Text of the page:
The injection is also loaded with preservatives,11 such as polysorbate 80 (known as Tween 80, which has estrogenic effects) and propylene glycol (a skin irritant). As noted in a 2001 article in Pediatric Pharmacotherapy,12 the standard practice in the US is to administer an intra-muscular injection of 0.5-1 milligram (mg) of phytonadione within one hour of birth. Ironically, the phytonadione13, 14 drug insert warns that it can cause severe, sometimes fatal, allergic reactions when injected into a muscle or vein,15, 16 and is ideally taken by mouth or injected under the skin. Our results indicate that the adverse reaction induced by vitamin K1 injection is an anaphylactoid reaction, not anaphylaxis. Even more ironic, pregnant women are warned that it is not known whether taking phytonadione might harm their baby if taken during pregnancy or while breast feeding.18 The recommended daily allowance (RDA) for infants 0-6 months is 2 micrograms (mcg) per day, so they are receiving a dose that is 5,000 times the RDA. Surveillance data collected on infants receiving this regimen have revealed no cases of late VKDB. Another alternative regimen now used in Switzerland consists of weekly 1 mg oral doses for two or three months with the Konakion MM® preparation. The paper also notes that: "It is clear that oral administration of vitamin K produces adequate serum concentrations for the prevention of classic VKDB.
To me, it appears obvious that if the US made an oral vitamin K1 supplement to be taken for the first three months of life, that would be the safest method to avoid vitamin K deficient bleeding in infants. The infant mortality rate22 in the US is absolutely abysmal, ranking in 34th place after countries like Singapore, the Czech Republic, South Korea, Croatia, and Cuba.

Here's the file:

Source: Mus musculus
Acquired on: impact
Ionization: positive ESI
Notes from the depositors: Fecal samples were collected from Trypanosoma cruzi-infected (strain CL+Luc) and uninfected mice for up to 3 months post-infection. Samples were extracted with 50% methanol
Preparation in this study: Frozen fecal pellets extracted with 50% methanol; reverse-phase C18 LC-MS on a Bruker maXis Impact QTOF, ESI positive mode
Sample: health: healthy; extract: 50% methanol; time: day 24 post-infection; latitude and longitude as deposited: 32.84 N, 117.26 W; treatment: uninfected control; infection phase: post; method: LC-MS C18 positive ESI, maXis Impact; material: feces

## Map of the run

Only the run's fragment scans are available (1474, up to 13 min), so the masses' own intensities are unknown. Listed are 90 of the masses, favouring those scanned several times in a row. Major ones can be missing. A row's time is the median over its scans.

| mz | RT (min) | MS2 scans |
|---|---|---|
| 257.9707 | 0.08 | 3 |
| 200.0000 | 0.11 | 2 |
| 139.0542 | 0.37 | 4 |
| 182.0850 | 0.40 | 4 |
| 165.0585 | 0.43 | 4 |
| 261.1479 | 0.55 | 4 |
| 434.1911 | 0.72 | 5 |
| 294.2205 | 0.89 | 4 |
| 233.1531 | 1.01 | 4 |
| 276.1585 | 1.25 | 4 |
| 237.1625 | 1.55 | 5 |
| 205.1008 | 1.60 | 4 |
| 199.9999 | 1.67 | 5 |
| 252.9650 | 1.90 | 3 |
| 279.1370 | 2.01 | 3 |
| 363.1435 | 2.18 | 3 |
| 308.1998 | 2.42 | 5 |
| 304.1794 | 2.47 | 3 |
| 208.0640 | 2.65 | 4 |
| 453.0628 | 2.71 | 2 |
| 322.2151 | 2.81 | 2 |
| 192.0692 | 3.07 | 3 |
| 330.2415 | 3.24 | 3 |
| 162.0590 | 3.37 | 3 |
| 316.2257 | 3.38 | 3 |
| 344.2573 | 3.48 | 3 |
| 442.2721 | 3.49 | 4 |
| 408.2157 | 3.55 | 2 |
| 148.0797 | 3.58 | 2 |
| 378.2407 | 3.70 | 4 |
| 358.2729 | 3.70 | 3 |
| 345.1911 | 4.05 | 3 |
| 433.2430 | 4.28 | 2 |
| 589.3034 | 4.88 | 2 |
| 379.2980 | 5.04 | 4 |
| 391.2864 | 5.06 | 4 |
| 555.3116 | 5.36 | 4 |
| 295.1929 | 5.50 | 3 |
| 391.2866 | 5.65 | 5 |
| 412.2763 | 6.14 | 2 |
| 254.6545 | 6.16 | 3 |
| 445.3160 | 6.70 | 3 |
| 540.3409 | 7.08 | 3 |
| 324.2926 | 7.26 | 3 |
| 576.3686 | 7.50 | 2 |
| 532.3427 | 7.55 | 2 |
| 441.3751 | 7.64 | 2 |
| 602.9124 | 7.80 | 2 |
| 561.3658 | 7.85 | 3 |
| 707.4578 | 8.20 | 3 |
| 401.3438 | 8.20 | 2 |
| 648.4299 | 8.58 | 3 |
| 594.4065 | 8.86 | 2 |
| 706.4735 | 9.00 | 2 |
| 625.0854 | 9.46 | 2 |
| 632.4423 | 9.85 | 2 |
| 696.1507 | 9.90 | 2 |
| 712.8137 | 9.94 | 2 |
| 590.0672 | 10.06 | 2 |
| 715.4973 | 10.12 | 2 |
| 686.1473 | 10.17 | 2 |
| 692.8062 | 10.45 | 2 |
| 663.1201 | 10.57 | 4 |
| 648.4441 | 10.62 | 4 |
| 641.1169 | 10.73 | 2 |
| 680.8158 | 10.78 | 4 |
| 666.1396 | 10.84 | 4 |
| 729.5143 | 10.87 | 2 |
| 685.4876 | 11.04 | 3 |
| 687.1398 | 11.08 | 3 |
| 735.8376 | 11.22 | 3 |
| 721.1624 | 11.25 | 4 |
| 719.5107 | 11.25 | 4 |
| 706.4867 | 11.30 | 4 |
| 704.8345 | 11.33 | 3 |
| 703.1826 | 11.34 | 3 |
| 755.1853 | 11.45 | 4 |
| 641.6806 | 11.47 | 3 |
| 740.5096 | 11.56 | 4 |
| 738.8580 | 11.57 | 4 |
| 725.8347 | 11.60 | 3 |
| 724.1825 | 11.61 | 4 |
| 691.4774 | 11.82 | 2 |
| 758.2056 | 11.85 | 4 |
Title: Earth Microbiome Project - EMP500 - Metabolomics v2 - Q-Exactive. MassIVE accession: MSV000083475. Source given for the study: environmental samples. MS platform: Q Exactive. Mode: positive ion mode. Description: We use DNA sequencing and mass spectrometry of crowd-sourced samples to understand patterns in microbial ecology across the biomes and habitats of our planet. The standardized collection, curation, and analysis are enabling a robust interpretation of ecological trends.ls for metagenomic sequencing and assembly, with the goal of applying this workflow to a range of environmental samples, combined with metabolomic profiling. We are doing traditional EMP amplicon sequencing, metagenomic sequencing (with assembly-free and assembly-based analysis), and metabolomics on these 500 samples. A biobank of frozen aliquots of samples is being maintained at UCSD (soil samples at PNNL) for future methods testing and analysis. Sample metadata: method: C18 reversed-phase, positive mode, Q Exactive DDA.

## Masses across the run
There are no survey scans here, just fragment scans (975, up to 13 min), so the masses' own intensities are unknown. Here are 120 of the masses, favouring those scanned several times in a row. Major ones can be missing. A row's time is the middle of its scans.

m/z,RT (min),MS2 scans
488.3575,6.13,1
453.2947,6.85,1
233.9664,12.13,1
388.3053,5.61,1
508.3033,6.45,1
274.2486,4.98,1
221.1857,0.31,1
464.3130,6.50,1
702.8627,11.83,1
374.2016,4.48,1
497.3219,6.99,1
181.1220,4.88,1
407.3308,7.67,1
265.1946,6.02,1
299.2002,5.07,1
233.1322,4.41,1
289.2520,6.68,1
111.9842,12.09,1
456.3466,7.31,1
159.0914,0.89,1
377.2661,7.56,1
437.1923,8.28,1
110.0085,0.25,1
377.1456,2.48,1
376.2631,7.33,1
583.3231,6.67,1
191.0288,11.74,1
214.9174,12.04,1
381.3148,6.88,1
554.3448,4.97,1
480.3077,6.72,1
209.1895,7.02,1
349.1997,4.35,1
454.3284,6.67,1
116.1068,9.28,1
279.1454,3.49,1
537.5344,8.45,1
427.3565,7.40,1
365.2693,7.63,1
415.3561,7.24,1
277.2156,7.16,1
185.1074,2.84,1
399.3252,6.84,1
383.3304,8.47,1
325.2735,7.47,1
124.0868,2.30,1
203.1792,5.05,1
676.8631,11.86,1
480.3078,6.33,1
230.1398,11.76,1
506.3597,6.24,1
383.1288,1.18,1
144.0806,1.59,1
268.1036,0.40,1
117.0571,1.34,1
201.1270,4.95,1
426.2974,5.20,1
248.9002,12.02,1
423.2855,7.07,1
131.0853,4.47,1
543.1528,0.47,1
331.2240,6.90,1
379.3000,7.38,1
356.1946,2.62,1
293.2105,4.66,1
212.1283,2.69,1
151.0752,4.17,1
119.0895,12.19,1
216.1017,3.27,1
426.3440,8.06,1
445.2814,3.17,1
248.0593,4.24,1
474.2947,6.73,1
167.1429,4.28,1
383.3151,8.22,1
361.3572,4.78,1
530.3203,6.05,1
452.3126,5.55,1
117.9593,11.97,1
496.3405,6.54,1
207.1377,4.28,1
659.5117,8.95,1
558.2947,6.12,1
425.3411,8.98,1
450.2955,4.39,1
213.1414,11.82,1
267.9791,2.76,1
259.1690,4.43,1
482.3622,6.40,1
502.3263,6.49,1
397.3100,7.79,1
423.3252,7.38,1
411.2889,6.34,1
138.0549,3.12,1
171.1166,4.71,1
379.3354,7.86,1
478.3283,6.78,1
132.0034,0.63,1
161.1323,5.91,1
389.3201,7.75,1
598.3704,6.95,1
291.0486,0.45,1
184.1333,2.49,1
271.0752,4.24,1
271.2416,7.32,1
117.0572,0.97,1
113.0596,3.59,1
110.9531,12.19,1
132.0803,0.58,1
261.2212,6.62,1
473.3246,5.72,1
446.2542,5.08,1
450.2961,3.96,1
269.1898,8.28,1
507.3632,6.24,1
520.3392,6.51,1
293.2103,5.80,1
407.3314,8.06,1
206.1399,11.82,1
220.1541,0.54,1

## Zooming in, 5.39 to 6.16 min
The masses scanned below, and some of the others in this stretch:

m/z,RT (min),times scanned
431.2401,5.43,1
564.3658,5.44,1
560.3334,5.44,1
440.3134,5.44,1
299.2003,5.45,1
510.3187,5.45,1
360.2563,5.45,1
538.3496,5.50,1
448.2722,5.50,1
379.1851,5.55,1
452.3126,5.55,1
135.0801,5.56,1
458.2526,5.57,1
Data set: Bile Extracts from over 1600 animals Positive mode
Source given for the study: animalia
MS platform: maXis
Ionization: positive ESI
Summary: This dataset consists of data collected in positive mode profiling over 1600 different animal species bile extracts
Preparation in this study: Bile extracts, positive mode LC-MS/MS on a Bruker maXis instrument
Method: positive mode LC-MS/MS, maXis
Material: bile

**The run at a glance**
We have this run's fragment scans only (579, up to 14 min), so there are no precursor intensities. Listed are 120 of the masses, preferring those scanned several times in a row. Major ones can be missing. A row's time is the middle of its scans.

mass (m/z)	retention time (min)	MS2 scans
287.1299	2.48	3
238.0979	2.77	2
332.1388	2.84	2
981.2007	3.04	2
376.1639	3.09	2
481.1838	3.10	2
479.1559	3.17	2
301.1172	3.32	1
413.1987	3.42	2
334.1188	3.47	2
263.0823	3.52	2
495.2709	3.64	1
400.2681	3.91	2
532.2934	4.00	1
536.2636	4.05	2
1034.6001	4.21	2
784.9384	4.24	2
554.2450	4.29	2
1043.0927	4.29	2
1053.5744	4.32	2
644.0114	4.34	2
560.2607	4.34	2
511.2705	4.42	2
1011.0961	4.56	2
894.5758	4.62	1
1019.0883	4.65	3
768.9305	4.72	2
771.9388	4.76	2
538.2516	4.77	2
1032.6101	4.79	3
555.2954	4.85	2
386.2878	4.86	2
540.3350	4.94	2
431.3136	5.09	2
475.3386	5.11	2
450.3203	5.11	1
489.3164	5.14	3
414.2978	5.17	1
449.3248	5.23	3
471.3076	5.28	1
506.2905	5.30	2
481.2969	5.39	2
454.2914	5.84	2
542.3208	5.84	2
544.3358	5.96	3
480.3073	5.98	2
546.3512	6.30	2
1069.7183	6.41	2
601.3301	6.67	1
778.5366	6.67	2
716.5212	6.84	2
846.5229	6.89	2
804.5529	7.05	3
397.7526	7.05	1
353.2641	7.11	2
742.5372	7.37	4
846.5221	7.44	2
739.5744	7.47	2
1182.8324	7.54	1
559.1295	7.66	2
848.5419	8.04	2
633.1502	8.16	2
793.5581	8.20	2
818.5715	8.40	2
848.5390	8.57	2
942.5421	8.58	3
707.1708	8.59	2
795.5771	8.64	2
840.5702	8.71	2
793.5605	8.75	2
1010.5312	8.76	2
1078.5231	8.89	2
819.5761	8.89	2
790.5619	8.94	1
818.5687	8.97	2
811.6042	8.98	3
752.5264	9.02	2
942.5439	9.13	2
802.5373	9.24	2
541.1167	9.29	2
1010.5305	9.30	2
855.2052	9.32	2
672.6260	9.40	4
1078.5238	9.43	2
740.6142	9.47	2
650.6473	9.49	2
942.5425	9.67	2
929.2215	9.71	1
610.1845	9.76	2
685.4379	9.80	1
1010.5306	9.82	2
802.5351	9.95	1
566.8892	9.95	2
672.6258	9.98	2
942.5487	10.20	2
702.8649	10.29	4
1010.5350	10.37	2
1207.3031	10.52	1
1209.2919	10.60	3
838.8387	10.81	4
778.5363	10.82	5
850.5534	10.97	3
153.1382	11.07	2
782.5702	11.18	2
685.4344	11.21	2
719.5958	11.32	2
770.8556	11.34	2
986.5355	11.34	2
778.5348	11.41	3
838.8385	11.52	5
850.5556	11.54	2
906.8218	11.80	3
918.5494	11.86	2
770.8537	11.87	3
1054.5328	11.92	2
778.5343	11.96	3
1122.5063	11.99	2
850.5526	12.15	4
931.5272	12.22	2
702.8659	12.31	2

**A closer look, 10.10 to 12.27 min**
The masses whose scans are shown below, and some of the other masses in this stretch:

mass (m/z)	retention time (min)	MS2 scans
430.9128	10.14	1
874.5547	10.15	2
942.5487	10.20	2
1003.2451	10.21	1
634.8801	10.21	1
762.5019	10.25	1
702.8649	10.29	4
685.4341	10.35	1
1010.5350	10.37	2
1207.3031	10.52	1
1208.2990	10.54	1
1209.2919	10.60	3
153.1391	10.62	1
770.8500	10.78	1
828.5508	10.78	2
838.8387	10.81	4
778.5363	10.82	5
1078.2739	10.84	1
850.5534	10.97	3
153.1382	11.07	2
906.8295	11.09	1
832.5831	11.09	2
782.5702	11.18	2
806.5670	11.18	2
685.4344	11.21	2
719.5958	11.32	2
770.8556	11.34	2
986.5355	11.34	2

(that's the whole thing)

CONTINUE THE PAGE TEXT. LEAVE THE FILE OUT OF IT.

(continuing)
Long-term health does not at all appear to be correlated with getting an abundance of injections. I believe simple strategies like having a natural birth, not cutting the cord too soon, immediately holding your baby with skin-to-skin contact, and giving your child oral vitamin K1, K2, and D for the first several months could make an important difference in the US infant mortality statistics.


Caesarean delivery is also associated with a greater risk of autoimmune dysfunction, diabetes, allergies, and other childhood diseases,24 revealing the importance of vaginal delivery to transfer health-promoting bacteria from mother to child. Studies30, 31, 32 have shown that adults raised on formula rather than breast milk during the early months of life have higher rates of chronic inflammation. The question is not if it is important to optimize your baby's vitamin K1 because it is necessary to prevent infants dying from brain bleeds. I also believe your lifestyle before and during pregnancy can have a lot to do with raising or lowering your child's risk of VKDB and other health problems, not to mention the method of delivery itself. Last but not least, unless environmental toxins such glyphosate are now causing children to be dangerously deficient in vitamin K, there's reason to believe that Nature has a plan—there's some reason why babies are born with low vitamin K stores, and why the level slowly rises. The article in question was actually an interview (at top of page) with Cees Vermeer, PhD, who is generally recognized as the leading vitamin K expert in the world.